Notice to higher priority parties

If a lower ranking secured party intends to take garnishee action, it must give written notice to higher ranking secured parties. The notice must be given to the higher priority party at least 10 business days before the action is to be taken and must:

  • contain the name of the secured party giving the notice; and
  • contain a description of the collateral; and
  • state that the enforcing party proposes to take action against the liquid assets of the grantor (whether by garnishee notice or seizure of proceeds of collateral);
  • state the address for notice of the lower ranking secured party;

Upon being notified, a higher priority party may elect to continue the enforcement process by giving notice to the lower priority party.

A secured party must also give notice to the grantor of any action it intends to take over the liquid assets of the grantor at least 5 business days before the action is taken.

Seizure of collateral

If a debtor is in default under a security agreement, the Act provides that the secured party may seize collateral by any methods permitted by law.

A secured party may seize intangible property (predominantly intellectual property licences) by giving notice to the grantor and any licensor that the giving of notice constitutes seizure of the property. Parties to security agreement may also agree upon another method of seizure.

A secured party who has perfected their security interest by possession or control may seize collateral by provision of the same notice.

Seizure of collateral does not perfect a security interest.

Apparent possession

Where collateral cannot be readily moved from a grantor’s premises, a secured party may seize the collateral by taking ‘apparent possession’.

A secured party which seizes collateral must either dispose of the collateral or retain the collateral. Subject to the security agreement, the secured party is entitled to a reasonable period in which to secure, store and value the collateral and determine how to deal with the collateral.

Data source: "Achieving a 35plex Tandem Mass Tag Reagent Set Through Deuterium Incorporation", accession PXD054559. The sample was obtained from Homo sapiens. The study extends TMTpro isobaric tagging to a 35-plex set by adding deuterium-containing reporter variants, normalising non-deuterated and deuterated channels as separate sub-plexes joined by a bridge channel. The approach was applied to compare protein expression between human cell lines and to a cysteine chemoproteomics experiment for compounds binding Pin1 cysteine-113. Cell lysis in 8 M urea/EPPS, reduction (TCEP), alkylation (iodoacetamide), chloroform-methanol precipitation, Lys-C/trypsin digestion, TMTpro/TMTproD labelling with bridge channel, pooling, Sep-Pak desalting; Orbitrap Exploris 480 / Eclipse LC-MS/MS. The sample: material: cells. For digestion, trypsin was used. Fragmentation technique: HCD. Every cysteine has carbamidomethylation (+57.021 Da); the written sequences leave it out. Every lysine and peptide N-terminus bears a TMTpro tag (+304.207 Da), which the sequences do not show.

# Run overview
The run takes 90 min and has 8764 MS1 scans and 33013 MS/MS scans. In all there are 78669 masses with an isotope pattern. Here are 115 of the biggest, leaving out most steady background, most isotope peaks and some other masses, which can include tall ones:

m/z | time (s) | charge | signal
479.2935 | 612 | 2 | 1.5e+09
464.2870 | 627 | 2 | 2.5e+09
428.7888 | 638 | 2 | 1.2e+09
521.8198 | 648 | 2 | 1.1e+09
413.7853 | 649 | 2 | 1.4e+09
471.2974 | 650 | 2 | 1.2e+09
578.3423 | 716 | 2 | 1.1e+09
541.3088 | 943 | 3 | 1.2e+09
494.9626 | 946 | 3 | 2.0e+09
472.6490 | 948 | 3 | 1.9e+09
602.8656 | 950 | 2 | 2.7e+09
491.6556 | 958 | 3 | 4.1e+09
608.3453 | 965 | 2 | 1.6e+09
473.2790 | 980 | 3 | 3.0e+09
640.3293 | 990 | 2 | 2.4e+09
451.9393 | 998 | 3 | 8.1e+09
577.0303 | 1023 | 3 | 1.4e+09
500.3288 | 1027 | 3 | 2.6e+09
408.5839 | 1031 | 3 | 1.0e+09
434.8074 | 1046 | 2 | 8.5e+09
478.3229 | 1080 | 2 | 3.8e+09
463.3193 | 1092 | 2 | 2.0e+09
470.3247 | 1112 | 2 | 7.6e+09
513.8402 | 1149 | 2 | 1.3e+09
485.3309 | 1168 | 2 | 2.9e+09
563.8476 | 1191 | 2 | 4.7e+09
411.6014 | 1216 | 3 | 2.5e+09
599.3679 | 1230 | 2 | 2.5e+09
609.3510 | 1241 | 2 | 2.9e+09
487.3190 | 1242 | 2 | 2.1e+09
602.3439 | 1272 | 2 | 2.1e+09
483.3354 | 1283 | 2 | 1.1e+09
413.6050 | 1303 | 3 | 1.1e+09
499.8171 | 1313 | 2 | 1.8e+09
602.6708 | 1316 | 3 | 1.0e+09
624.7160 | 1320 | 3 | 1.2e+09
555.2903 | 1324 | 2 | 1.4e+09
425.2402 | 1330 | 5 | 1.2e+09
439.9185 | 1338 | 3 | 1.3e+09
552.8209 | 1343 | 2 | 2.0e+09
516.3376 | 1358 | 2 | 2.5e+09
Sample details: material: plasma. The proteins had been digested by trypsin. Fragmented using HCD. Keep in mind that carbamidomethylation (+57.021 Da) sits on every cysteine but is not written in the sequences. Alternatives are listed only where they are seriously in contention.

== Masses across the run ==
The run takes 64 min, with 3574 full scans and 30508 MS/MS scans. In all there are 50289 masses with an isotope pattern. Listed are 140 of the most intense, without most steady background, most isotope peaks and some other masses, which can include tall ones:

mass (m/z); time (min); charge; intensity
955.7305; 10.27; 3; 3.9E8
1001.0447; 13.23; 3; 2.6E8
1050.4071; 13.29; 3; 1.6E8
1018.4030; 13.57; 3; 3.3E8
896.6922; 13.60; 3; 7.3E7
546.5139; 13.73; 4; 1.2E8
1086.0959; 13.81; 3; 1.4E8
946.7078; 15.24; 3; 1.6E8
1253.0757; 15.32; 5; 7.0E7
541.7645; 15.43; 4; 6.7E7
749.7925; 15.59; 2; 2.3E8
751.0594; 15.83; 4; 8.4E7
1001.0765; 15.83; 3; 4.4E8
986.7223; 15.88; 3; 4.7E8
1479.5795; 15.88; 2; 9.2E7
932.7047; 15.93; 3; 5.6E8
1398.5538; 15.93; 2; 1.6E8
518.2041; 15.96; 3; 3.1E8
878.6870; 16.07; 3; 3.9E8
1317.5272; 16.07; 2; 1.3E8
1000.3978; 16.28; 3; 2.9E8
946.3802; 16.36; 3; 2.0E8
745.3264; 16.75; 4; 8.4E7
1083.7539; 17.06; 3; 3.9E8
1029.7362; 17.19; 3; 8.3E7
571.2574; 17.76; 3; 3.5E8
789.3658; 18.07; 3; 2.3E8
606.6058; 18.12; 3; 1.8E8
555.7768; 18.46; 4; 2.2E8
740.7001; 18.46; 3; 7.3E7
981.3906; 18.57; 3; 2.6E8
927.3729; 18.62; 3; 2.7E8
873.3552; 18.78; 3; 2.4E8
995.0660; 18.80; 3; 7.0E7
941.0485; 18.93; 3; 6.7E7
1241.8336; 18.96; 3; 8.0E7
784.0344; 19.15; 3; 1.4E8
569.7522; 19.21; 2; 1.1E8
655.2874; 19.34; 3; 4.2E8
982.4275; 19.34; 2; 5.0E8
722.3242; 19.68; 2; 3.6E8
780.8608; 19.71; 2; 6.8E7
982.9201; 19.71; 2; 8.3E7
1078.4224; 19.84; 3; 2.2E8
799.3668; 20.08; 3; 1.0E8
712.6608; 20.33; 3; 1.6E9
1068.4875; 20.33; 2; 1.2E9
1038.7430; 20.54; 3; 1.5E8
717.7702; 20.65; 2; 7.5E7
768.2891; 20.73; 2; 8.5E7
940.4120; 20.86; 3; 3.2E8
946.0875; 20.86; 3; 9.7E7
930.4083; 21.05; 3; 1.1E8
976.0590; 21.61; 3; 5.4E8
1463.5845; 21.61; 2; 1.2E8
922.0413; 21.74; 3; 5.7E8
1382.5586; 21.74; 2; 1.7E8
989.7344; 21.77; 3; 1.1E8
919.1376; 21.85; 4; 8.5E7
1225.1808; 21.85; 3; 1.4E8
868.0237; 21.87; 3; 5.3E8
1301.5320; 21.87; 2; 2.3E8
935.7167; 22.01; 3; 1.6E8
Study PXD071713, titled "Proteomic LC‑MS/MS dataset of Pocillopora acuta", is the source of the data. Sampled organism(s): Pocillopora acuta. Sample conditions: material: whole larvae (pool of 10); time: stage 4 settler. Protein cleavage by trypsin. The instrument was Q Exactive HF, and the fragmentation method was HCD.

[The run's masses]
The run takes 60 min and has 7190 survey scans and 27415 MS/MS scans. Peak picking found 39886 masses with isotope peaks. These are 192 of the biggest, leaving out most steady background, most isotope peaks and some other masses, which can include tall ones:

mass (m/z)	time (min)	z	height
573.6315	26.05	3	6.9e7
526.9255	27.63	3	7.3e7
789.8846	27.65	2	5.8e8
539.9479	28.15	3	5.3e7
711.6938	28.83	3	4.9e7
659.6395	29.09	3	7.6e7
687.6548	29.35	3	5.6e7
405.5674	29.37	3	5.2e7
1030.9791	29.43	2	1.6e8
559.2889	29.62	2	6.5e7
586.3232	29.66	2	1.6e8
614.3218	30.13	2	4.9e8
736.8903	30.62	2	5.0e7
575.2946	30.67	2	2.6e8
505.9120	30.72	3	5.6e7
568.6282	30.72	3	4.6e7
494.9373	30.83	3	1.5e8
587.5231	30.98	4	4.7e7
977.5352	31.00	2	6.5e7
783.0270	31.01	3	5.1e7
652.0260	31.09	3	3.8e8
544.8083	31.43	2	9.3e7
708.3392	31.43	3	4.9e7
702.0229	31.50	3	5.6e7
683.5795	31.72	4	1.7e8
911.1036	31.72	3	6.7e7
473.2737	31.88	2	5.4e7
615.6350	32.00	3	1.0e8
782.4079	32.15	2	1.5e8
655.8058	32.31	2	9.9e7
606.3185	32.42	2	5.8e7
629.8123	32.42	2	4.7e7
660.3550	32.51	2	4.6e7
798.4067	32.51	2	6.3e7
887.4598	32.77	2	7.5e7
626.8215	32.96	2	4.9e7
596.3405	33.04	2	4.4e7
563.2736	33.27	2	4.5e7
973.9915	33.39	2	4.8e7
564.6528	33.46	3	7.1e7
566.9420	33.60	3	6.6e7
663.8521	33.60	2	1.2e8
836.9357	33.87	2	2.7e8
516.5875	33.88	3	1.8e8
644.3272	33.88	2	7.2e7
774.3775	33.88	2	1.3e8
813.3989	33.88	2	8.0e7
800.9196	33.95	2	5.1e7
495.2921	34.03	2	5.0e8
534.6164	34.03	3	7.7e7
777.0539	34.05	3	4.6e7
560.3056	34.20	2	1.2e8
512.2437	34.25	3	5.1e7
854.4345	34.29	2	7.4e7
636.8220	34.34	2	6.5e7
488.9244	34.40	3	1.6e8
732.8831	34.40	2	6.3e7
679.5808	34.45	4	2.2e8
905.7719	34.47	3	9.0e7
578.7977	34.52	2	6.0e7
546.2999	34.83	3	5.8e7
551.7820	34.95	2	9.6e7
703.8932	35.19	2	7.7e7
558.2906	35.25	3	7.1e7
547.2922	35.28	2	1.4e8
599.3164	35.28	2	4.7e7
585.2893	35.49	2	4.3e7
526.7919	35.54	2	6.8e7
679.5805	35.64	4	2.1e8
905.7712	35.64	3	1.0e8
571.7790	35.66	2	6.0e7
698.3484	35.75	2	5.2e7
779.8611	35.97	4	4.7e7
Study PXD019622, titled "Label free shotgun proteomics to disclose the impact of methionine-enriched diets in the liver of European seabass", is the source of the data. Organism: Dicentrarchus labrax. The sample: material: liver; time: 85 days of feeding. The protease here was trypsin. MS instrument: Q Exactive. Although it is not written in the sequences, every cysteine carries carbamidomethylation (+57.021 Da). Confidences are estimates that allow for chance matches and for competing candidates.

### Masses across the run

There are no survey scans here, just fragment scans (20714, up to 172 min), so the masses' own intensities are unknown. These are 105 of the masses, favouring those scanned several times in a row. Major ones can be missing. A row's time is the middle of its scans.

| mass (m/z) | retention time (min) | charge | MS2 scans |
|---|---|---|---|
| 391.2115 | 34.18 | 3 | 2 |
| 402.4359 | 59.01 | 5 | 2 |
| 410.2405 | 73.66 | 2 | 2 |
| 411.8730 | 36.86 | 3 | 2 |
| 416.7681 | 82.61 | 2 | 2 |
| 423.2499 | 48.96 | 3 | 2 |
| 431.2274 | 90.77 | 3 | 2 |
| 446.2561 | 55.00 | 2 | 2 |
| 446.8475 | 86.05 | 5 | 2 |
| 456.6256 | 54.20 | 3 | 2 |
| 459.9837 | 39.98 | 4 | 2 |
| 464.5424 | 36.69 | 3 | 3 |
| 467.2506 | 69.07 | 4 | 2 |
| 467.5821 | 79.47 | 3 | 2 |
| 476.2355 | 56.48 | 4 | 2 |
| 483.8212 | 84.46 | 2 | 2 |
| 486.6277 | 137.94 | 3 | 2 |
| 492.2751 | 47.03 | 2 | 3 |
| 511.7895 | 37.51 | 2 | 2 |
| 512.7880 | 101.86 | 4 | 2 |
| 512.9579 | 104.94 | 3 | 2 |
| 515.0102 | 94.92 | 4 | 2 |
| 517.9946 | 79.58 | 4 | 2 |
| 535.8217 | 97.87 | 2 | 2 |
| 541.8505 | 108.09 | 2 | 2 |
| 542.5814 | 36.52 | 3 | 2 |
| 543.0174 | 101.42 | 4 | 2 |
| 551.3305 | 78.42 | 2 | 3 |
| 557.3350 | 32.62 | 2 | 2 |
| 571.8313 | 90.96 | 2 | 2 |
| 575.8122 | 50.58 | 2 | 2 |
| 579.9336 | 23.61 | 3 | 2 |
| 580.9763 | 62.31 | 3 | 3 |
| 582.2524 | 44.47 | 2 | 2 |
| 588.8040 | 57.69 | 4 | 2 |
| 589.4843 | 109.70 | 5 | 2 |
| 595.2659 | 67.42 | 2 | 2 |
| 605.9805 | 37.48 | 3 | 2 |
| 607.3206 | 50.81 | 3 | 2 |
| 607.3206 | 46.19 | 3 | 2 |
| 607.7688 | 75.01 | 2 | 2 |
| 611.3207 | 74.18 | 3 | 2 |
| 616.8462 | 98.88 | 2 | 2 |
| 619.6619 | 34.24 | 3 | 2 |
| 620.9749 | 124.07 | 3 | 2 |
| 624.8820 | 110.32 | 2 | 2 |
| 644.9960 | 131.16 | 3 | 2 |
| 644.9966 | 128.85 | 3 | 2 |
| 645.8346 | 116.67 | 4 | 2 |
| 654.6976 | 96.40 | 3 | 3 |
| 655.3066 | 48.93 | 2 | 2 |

Rights of higher priority party to seize collateral

A higher priority party may, by notice, request possession of collateral from a lower priority party. Upon receipt of notice, the lower priority party must give up possession of collateral within 5 business days or such further period as is reasonable. In return, a higher priority must pay an amount to the lower priority party reflecting its reasonable enforcement expenses. The lower priority party must provide evidence to support this amount. Generally, the higher priority party must pay the amount of enforcement expenses within 20 days of disposal of the collateral or from when the evidence is received.

Disposal of collateral

Once a secured party has seized collateral, it may dispose of it by:

  • Private or public sale (including auction or closed tender)
  • Lease, if the security agreement so provides;
  • If the collateral is intellectual property – by licence;

Duty to obtain market value

A secured party who disposes of collateral owes a duty to exercise all reasonable care:

To obtain at least market value for the collateral; or

Otherwise, to obtain the best price that is reasonably obtainable at the time of disposal, having regard to the circumstances existing at the time.

Statement of account

On request by another secured party or grantor, the secured party must provide a written statement of account.  The statement of account must be provided within 20 business days after the request. The statement of account must show:

  • In the case of disposal by lease – the total amount received, and expected to be received during the period from seizure to the end of the lease;
  • In any other case – the total amount received from the disposal of the collateral;
  • The total expenses relating to disposal of the collateral;
  • Any amounts paid to secured parties; and
  • The balance owing by the secured party to the grantor, or by the debtor to the secured party, as the case may be.

6 months

If the secured party has not disposed of collateral within 6 months, it must give a written statement of account to any other person with a security interest or the grantor within 20 business day of their request. The 6 month notice must:

  • State that the secured party has not disposed of the collateral; and
  • Show the total amount received in relation to the collateral during the 6 month period starting from the seizure date of the collateral; and
  • Show the amount of expenses relating to the retention of the collateral